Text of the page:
Sacramentan marketing treehouses in Costa Rica
Sacramentan Thomas Dodson can’t chill out in an air-conditioned office when days get hot or pressure at his new job marketing treehouses in the Costa Rica rainforest heats up.
His bosses tell him to go jump in the river. And they’re likely to join him.
One of the perks at Finca Bellavista, which is billed as the world’s first treehouse community, is living and working in a remote, pristine mountain setting fed by the Rio Bellavista. They can use "sky trails," a zipline network, to get around and cool off in the river anytime it gets too hot, Dodson said.
"We’ve got a great waterhole just down the hill," he said Monday via Skype.
The 37-year-old was working in marketing for the architecture firm Lionakis when a coworker sent him a link to Finca Bellavista. Impressed, he contacted the owners, Erica and Matt Hogan. The contact turned into a short-term job offer to handle marketing for the community. Dodson is the main point of contact for the media.
Dodson said he’s using all the skills he’s developed throughout his career to help publicize the new community, which is in the beginning building stages.
After attending Coastal Carolina University, Dodson started his career in TV news. He worked for 10 years as a photojournalist and producer at stations in South Carolina, Boise and Seattle before he and his then-wife moved to Sacramento in 2004 to be near her family.
Dodson worked at Fox40 news and then transitioned into print by working as an associate editor at Comstock’s magazine for a year and a half. He then became the public relations manager for the residential architecture firm, BSB Design.
Dodson did marketing for Lionakis and another Sacramento architecture firm, ANOVA Architects. He worked on projects to promote the use of energy-efficient design, sustainable architecture and LEED certification for buildings. He also did social media work at ANOVA, where he set up and managed the firm’s Facebook page.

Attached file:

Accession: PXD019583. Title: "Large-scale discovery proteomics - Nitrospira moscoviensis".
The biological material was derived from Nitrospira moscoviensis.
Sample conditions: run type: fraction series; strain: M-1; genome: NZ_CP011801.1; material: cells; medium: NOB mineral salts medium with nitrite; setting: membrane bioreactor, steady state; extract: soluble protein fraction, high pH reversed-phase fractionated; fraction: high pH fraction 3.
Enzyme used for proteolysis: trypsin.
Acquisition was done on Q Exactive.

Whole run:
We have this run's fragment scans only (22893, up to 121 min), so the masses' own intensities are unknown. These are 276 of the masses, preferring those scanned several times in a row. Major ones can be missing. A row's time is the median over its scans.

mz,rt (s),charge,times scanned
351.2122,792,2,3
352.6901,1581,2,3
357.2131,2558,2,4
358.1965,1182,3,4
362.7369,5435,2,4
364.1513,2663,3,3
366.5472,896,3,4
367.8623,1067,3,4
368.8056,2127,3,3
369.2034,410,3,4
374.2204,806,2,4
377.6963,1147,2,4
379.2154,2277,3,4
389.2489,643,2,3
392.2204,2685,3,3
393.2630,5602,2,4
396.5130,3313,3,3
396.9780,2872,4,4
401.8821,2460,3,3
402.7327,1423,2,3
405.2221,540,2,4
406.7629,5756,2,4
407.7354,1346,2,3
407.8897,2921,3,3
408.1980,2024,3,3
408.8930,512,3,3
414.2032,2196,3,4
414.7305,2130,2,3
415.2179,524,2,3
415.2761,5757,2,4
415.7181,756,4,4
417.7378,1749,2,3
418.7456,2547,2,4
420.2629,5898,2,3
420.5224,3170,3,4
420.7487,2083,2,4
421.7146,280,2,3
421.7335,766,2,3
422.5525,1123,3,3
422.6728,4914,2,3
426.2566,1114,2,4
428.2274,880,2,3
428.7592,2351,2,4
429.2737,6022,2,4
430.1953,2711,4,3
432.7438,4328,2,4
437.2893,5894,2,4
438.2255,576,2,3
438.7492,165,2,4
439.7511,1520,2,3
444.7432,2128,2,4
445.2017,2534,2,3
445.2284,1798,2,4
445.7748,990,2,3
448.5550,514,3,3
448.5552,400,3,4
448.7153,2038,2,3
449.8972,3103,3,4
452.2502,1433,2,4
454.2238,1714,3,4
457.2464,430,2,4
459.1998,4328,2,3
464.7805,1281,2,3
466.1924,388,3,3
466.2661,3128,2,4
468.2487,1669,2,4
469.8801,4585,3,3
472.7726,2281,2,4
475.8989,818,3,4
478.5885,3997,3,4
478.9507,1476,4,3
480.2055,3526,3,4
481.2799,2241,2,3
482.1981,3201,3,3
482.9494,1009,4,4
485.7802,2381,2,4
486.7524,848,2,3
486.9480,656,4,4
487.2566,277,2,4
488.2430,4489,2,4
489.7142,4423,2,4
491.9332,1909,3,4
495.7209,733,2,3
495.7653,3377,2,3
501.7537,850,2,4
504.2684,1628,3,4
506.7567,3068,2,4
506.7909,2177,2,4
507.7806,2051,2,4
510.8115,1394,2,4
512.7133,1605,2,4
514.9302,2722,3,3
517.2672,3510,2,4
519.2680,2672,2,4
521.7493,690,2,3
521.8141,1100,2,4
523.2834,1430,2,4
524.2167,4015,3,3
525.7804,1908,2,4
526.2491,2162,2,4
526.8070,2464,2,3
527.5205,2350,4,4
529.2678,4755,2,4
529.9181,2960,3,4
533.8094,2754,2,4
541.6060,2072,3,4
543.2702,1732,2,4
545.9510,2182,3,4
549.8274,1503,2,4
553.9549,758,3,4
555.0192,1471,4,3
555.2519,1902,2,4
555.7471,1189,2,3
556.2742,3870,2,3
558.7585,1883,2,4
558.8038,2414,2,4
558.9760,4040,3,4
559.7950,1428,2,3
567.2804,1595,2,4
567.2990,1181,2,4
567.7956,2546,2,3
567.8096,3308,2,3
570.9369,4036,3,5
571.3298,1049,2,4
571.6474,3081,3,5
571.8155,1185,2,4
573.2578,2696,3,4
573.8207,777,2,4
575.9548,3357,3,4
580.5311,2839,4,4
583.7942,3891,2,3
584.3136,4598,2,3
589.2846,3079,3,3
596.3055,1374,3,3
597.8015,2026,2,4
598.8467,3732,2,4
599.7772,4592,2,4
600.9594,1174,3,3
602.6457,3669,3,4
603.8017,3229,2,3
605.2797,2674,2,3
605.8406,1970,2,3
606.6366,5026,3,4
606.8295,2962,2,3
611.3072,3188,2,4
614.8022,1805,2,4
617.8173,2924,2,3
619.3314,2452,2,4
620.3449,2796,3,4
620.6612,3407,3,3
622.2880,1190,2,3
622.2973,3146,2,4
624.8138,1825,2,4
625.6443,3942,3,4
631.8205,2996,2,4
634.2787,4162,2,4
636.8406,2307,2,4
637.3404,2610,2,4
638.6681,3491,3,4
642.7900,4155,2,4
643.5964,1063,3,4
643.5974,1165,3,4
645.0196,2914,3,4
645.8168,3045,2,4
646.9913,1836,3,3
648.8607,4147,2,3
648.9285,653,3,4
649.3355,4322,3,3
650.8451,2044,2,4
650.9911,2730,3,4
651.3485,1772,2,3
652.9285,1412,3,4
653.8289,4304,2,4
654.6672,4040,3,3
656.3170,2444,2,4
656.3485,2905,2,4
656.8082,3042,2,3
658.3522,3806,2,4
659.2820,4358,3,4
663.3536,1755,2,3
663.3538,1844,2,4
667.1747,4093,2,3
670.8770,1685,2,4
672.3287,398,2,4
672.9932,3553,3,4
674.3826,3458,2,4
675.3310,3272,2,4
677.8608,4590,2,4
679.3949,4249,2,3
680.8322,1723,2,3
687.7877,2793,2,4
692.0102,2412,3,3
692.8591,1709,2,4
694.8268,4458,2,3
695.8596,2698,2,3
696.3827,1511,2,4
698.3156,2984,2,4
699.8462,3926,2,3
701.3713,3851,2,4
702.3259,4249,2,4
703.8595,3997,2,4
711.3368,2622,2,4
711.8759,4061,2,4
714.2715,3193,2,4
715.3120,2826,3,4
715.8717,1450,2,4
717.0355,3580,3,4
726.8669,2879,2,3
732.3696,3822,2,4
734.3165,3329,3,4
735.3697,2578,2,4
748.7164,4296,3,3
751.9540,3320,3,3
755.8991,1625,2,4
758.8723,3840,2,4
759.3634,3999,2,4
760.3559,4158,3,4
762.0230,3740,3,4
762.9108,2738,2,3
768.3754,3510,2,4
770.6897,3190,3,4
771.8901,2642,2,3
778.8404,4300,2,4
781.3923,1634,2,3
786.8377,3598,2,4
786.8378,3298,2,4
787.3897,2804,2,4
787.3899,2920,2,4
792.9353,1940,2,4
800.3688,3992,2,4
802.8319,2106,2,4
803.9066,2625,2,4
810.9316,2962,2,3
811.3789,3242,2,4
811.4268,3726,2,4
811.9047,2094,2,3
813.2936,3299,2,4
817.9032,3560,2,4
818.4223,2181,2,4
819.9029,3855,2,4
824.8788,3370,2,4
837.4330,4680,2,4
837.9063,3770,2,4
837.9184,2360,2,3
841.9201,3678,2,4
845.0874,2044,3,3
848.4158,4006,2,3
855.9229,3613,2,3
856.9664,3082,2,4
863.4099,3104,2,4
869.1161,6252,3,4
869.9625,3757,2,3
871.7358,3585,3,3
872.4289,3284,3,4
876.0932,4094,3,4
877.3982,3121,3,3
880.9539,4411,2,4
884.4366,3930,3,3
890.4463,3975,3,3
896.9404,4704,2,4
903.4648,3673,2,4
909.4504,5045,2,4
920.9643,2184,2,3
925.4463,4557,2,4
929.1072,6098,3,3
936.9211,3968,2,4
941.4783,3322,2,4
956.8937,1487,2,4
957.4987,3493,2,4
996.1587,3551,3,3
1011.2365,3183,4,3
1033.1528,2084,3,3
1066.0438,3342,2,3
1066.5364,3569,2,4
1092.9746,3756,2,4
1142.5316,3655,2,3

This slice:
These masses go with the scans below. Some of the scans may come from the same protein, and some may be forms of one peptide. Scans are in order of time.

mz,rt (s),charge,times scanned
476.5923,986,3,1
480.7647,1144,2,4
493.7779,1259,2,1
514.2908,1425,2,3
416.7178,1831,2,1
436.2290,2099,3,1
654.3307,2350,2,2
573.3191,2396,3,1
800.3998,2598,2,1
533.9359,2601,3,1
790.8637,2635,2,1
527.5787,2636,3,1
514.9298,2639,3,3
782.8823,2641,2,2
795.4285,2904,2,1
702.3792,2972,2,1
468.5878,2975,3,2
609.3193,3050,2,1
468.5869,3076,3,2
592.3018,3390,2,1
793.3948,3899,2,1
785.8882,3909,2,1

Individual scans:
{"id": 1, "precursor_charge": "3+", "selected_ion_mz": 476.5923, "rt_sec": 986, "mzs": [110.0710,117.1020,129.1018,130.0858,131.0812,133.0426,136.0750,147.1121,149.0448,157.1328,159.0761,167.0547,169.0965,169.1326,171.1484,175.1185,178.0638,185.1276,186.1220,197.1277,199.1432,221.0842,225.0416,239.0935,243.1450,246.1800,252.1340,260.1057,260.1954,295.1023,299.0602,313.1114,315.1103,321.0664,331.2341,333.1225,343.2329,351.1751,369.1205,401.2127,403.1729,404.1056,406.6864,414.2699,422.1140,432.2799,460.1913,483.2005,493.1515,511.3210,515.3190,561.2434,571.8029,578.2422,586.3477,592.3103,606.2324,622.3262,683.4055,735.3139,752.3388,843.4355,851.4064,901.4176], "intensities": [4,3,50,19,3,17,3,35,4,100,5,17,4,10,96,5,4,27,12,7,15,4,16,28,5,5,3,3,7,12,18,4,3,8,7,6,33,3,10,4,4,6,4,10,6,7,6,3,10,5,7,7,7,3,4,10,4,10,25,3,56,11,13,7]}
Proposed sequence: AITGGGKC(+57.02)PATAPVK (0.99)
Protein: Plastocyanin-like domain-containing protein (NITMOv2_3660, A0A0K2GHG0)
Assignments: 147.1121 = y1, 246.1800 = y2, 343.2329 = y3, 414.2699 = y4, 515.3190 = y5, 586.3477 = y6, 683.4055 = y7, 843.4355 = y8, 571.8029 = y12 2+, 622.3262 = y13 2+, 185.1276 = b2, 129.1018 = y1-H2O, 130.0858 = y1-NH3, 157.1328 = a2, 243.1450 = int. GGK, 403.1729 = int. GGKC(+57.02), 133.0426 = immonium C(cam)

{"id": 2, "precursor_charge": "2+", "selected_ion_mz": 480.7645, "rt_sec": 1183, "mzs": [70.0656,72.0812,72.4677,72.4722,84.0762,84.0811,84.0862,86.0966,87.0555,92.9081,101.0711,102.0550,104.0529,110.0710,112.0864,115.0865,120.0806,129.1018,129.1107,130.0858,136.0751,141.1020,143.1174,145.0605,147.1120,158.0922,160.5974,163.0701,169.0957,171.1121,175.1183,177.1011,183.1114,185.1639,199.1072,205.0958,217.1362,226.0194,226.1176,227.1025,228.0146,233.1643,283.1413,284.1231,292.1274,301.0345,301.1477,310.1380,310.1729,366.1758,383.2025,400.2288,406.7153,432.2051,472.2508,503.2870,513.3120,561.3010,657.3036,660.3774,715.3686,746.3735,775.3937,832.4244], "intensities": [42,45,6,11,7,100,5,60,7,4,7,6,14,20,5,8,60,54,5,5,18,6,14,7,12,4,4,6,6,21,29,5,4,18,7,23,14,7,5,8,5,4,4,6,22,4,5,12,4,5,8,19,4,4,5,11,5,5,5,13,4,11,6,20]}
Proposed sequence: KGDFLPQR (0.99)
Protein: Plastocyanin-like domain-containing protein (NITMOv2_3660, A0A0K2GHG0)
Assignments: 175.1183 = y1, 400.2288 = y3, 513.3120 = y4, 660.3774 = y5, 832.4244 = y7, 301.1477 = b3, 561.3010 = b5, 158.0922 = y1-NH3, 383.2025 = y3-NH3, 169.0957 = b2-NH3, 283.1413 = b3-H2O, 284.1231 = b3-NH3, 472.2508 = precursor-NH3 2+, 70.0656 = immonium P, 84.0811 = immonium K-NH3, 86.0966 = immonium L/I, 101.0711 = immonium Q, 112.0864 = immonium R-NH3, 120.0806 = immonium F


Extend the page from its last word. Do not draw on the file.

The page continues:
At his new job, he may also put to use some modeling skills he’s picked up in the last year or so.
In 2010, while working at ANOVA, Dodson was discovered by Chandra Bourne, the owner of Cast Images Talent Agency in Sacramento. He was actually attending a fashion show at the Mix Downtown at the time.
"Chandra walked up to me and asked me if I’d ever done any modeling before. I said, ‘No.’ I thought she was drunk," he said.
Dodson worked as a model in photo shoots for magazines, websites and catalogs. He was featured in a Kindle ad on Amazon.com. Sacramentans can still see him in TV ads currently running for Atlantis Casino Resort Spa.
Modeling has been just a side job. But Dodson appreciated the work because he said the construction industry has suffered in Northern California for several years.
"It’s been an industry in transition because of the economy. A lot of ups and downs," he said.
Dodson traveled to Costa Rica about two weeks ago with East Sacramentans Cheri Davis and Ted Frink. They’d already bought a lot at Finca Bellavista and had traveled back and forth between the two countries five times.